Unemployment: As a consequence of the global economic crisis, 2009 marked a hiccup in the trend of increasing remittance flows to developing countries. In most parts of the world, the growth rate of remittances was indeed negative. But what is striking is that there was an inverse relationship between remittances and unemployment.
In other words, the greater the drop in remittances, the higher was the increase in the unemployment rate. In Moldova, for instance, remittances decreased by 36% in 2009, while the unemployment rate increased by 61%. By contrast, in Fiji, remittances increased by 24% and unemployment dropped by 7%.
Unemployment and Remittances During Global Financial Crisis:
Poverty: Poverty is also the reason of remittance, due to poverty in under developed countries people turn to developed countries.
Attraction of Higher wages: Professionals turn to developed countries because of higher wages and better perks and benefits.
Political Freedom: Political freedom and political stability is very important factor of peace therefore people switch to developed and politically stable countries.
Better amenities of life: Living standard and amenities also attract people of under developed countries.
A Growing Demand: When receiving money from abroad, families must often battle extended commutes via public transport, long lines and arduous paperwork – not to mention the anxiety and safety concerns of traveling within urban centers with large sums of cash.
Modes of Remittance
- Traditional mode of money transfer
- Agent Transfer
- Wire Transfer
- Remittance through ATM
- Demand Draft
- Mail Transfers or Mail Orders
- Telegraphic Transfers or Tele-Orders
- Electronic Mode
Traditional Mode of Money Transfer: Traditional/offline way of money transfer consists of sending cheques, Demand/Bank Drafts. It takes time to reach the cheques/DDs in the destination and also collection of outstation cheques/DDs needs more time and banks normally charges large amounts as collection charges. And also there is a chances of cheuque/DD lost in transit.
Agent Transfer: You need to visit an agent location carrying currency notes and verification details such as passport or approved Identification Cards among others to make a remittance.
Note: There are several disadvantages in this medium: no guarantee if money is lost in transit; depends on agent availability and working hours; quite expensive,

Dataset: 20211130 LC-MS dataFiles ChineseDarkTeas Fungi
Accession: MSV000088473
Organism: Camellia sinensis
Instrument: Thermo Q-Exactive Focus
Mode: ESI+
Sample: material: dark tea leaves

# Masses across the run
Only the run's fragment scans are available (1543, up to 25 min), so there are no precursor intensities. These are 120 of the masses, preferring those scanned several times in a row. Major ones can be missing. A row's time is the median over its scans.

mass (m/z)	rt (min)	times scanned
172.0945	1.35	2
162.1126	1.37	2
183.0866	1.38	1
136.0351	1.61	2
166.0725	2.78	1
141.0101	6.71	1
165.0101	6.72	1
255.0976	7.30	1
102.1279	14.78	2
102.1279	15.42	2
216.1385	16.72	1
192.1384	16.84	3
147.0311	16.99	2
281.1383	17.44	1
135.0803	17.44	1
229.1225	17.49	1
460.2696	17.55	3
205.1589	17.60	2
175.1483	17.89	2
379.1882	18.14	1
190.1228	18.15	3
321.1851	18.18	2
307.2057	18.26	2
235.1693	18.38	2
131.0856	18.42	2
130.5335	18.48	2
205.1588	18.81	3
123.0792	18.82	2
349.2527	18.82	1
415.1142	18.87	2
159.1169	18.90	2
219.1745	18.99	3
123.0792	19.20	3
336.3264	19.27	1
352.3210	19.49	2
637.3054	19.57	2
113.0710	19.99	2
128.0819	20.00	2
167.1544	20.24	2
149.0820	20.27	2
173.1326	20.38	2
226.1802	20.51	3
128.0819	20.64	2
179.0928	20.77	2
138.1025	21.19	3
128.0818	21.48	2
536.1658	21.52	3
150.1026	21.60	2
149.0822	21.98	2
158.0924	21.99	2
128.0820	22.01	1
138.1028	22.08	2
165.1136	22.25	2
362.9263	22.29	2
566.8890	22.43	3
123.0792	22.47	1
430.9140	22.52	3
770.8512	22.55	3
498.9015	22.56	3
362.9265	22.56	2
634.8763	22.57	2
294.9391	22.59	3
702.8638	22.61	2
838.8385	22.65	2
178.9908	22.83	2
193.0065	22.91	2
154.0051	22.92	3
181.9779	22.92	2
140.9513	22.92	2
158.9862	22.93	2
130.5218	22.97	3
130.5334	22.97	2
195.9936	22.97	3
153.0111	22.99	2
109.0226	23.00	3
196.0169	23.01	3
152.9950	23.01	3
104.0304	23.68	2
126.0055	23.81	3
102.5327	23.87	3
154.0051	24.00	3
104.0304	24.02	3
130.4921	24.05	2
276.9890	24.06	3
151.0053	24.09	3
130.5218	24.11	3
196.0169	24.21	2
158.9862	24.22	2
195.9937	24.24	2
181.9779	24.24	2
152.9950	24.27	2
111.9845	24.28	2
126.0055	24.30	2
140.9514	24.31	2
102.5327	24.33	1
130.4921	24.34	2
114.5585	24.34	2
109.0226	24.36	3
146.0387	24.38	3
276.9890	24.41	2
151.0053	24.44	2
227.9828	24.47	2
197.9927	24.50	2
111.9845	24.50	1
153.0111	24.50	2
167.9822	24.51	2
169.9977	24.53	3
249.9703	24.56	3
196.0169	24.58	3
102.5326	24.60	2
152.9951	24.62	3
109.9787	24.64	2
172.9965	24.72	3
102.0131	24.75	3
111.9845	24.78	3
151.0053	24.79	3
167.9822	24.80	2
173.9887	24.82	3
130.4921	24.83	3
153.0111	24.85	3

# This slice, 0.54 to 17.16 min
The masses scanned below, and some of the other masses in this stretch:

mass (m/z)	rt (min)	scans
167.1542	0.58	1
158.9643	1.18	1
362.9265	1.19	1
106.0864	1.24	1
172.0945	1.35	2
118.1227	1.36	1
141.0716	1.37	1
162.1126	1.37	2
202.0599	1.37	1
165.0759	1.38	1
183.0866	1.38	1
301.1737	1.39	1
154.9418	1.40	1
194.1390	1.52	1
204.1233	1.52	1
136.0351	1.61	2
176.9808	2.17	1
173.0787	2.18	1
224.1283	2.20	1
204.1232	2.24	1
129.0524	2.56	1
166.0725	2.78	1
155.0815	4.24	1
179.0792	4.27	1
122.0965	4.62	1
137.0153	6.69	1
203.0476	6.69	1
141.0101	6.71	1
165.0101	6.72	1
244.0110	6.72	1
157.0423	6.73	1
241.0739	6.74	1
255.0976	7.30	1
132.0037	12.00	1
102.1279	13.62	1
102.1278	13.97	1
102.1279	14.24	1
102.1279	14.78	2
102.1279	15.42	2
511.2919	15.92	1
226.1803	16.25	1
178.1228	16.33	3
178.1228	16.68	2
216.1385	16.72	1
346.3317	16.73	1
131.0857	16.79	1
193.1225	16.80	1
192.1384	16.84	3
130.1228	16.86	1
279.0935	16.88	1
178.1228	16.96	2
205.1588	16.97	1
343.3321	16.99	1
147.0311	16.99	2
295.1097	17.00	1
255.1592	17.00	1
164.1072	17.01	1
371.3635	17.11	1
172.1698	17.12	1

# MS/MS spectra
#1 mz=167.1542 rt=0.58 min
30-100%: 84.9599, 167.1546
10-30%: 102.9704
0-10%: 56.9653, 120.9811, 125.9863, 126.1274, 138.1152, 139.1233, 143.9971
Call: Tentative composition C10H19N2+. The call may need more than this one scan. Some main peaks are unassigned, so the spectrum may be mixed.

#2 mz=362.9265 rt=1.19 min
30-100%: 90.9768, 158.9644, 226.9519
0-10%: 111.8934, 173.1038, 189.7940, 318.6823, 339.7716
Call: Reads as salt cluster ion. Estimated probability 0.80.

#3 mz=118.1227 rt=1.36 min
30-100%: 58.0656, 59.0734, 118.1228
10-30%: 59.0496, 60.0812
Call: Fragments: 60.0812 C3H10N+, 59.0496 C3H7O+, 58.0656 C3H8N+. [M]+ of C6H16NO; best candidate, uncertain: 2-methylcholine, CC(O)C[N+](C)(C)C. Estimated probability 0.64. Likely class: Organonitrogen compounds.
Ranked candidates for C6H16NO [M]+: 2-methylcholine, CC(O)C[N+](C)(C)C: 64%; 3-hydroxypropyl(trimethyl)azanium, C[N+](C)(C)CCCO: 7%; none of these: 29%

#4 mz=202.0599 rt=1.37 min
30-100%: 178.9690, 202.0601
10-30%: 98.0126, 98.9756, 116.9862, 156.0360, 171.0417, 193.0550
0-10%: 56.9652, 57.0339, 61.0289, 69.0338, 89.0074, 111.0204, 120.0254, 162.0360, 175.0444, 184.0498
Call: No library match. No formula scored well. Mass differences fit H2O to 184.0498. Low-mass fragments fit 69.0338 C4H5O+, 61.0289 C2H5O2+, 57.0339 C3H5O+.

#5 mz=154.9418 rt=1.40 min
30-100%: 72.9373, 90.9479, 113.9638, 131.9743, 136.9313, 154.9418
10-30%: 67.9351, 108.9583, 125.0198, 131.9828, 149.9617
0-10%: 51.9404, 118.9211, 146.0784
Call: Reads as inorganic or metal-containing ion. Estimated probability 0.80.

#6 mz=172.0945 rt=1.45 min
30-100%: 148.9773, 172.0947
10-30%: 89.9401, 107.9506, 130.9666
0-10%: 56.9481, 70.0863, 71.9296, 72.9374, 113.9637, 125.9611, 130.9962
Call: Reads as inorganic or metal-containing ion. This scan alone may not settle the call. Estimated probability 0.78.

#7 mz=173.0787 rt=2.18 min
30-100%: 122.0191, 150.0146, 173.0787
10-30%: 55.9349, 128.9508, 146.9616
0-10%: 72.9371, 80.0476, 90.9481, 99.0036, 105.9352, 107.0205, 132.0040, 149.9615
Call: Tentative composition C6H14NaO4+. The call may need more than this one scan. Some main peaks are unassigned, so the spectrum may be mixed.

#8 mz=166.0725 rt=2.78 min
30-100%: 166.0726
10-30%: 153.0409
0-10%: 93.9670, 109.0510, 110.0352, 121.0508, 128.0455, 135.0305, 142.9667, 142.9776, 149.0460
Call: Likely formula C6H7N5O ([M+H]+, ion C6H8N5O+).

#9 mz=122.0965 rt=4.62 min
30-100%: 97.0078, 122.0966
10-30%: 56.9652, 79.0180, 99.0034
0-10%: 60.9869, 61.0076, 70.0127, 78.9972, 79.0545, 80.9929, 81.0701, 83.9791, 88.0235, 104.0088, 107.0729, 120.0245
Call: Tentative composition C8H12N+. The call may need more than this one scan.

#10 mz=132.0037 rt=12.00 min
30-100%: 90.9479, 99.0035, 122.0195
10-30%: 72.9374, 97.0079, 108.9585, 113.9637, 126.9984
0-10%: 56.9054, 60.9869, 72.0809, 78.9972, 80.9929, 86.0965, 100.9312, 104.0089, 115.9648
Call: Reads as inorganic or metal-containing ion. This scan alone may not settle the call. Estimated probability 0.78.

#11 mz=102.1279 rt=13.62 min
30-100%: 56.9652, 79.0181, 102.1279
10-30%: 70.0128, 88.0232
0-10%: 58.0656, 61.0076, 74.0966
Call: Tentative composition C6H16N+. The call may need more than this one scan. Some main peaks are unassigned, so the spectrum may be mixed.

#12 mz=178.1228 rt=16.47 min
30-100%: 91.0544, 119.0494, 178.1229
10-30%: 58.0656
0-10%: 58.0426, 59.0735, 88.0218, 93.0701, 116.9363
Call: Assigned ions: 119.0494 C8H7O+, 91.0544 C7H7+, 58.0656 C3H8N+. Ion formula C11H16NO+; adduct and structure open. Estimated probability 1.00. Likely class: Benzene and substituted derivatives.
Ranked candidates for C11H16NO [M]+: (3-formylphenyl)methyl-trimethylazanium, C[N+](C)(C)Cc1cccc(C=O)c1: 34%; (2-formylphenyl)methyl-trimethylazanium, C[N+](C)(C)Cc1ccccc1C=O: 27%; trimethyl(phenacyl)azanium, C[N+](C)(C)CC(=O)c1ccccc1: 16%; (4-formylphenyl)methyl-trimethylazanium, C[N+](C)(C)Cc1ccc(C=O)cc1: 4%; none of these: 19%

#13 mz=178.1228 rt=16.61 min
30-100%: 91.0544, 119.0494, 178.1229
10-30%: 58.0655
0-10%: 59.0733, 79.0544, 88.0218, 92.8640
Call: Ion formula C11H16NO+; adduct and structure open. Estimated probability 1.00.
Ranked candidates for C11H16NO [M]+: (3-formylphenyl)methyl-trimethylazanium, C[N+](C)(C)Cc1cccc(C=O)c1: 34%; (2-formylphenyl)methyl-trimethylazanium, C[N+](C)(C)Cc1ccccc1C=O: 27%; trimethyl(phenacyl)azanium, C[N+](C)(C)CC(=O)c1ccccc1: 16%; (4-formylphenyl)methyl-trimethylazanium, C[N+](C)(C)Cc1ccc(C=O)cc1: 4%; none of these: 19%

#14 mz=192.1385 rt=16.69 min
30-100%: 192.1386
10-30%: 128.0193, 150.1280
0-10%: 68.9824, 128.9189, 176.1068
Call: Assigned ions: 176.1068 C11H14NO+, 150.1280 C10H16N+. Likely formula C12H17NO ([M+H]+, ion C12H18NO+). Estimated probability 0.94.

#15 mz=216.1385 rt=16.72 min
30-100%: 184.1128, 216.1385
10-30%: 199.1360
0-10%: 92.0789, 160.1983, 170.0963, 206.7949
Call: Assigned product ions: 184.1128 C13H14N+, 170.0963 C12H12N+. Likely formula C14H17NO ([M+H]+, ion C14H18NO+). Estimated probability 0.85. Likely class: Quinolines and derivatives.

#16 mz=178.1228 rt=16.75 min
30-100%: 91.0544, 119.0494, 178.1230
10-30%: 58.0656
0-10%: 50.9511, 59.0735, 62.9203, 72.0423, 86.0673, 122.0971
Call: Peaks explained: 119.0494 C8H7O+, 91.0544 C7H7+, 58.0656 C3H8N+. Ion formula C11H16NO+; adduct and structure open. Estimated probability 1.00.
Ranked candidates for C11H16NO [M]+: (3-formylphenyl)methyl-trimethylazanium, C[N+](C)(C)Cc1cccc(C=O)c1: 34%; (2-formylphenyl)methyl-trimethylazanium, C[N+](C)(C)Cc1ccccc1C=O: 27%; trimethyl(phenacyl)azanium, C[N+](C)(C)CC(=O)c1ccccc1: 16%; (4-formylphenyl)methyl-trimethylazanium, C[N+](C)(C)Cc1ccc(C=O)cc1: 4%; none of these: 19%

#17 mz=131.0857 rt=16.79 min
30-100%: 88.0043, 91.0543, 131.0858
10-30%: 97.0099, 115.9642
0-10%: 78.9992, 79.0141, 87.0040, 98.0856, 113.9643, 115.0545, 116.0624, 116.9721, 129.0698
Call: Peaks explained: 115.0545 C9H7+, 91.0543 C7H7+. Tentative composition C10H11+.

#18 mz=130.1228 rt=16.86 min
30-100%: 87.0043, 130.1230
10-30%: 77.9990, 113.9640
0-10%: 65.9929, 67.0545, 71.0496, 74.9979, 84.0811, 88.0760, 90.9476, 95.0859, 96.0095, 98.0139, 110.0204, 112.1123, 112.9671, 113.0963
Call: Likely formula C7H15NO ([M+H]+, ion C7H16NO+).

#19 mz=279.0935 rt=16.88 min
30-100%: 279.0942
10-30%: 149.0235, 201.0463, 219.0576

Wire Transfer: A bank wire transfer is an electronic transfer of funds from one bank account to another. But, the disadvantages are very high transfer fees, your amount will get transferred in about 1-2 days but the cost can be quite steep.
Remittance through ATM: Technology is so advanced, the business of international payments have become fast, flexible and even free at times. The new generation private banks have started internet-based remittance services, to serve the needs of those who send money back to their home country.
Demand Draft “DD”: A demand draft or “DD” is an instrument most banks in India use for effecting transfer of money. It is a Negotiable Instrument. To buy a “DD” from a Bank, you are required to fill an application.
Mail Transfers or Mail Orders: This is the mode used when you wish to transfer money from your account in Center ‘A’ to either your own account in Center ‘B’ or to somebody else’s account. In this mode of transfer, you are required to fill in an application form similar to the one for DD, sign a charge slip or give a cheque for the amount to be transferred plus exchange and collect a receipt.
Telegraphic Transfers or Tele Orders: This is similar to the Mail Transfer except that the message is sent to center ‘B’ by way of a telegram and the money is deposited the next day. The mode of instructions nowadays is increasingly the fax.
Electronic Mode: More and more banks are now offering electronic mode of transfer of funds like Electronic Transfer System, Cash Management product etc. The remittance of funds through these modes is much quicker and the time is reduced to hours and in some cases even minutes.
Effect of Remittance on Economic Growth
Remitting involves financial institutions, people who send and receive remittance are likely to have bank accounts, which promotes economic development.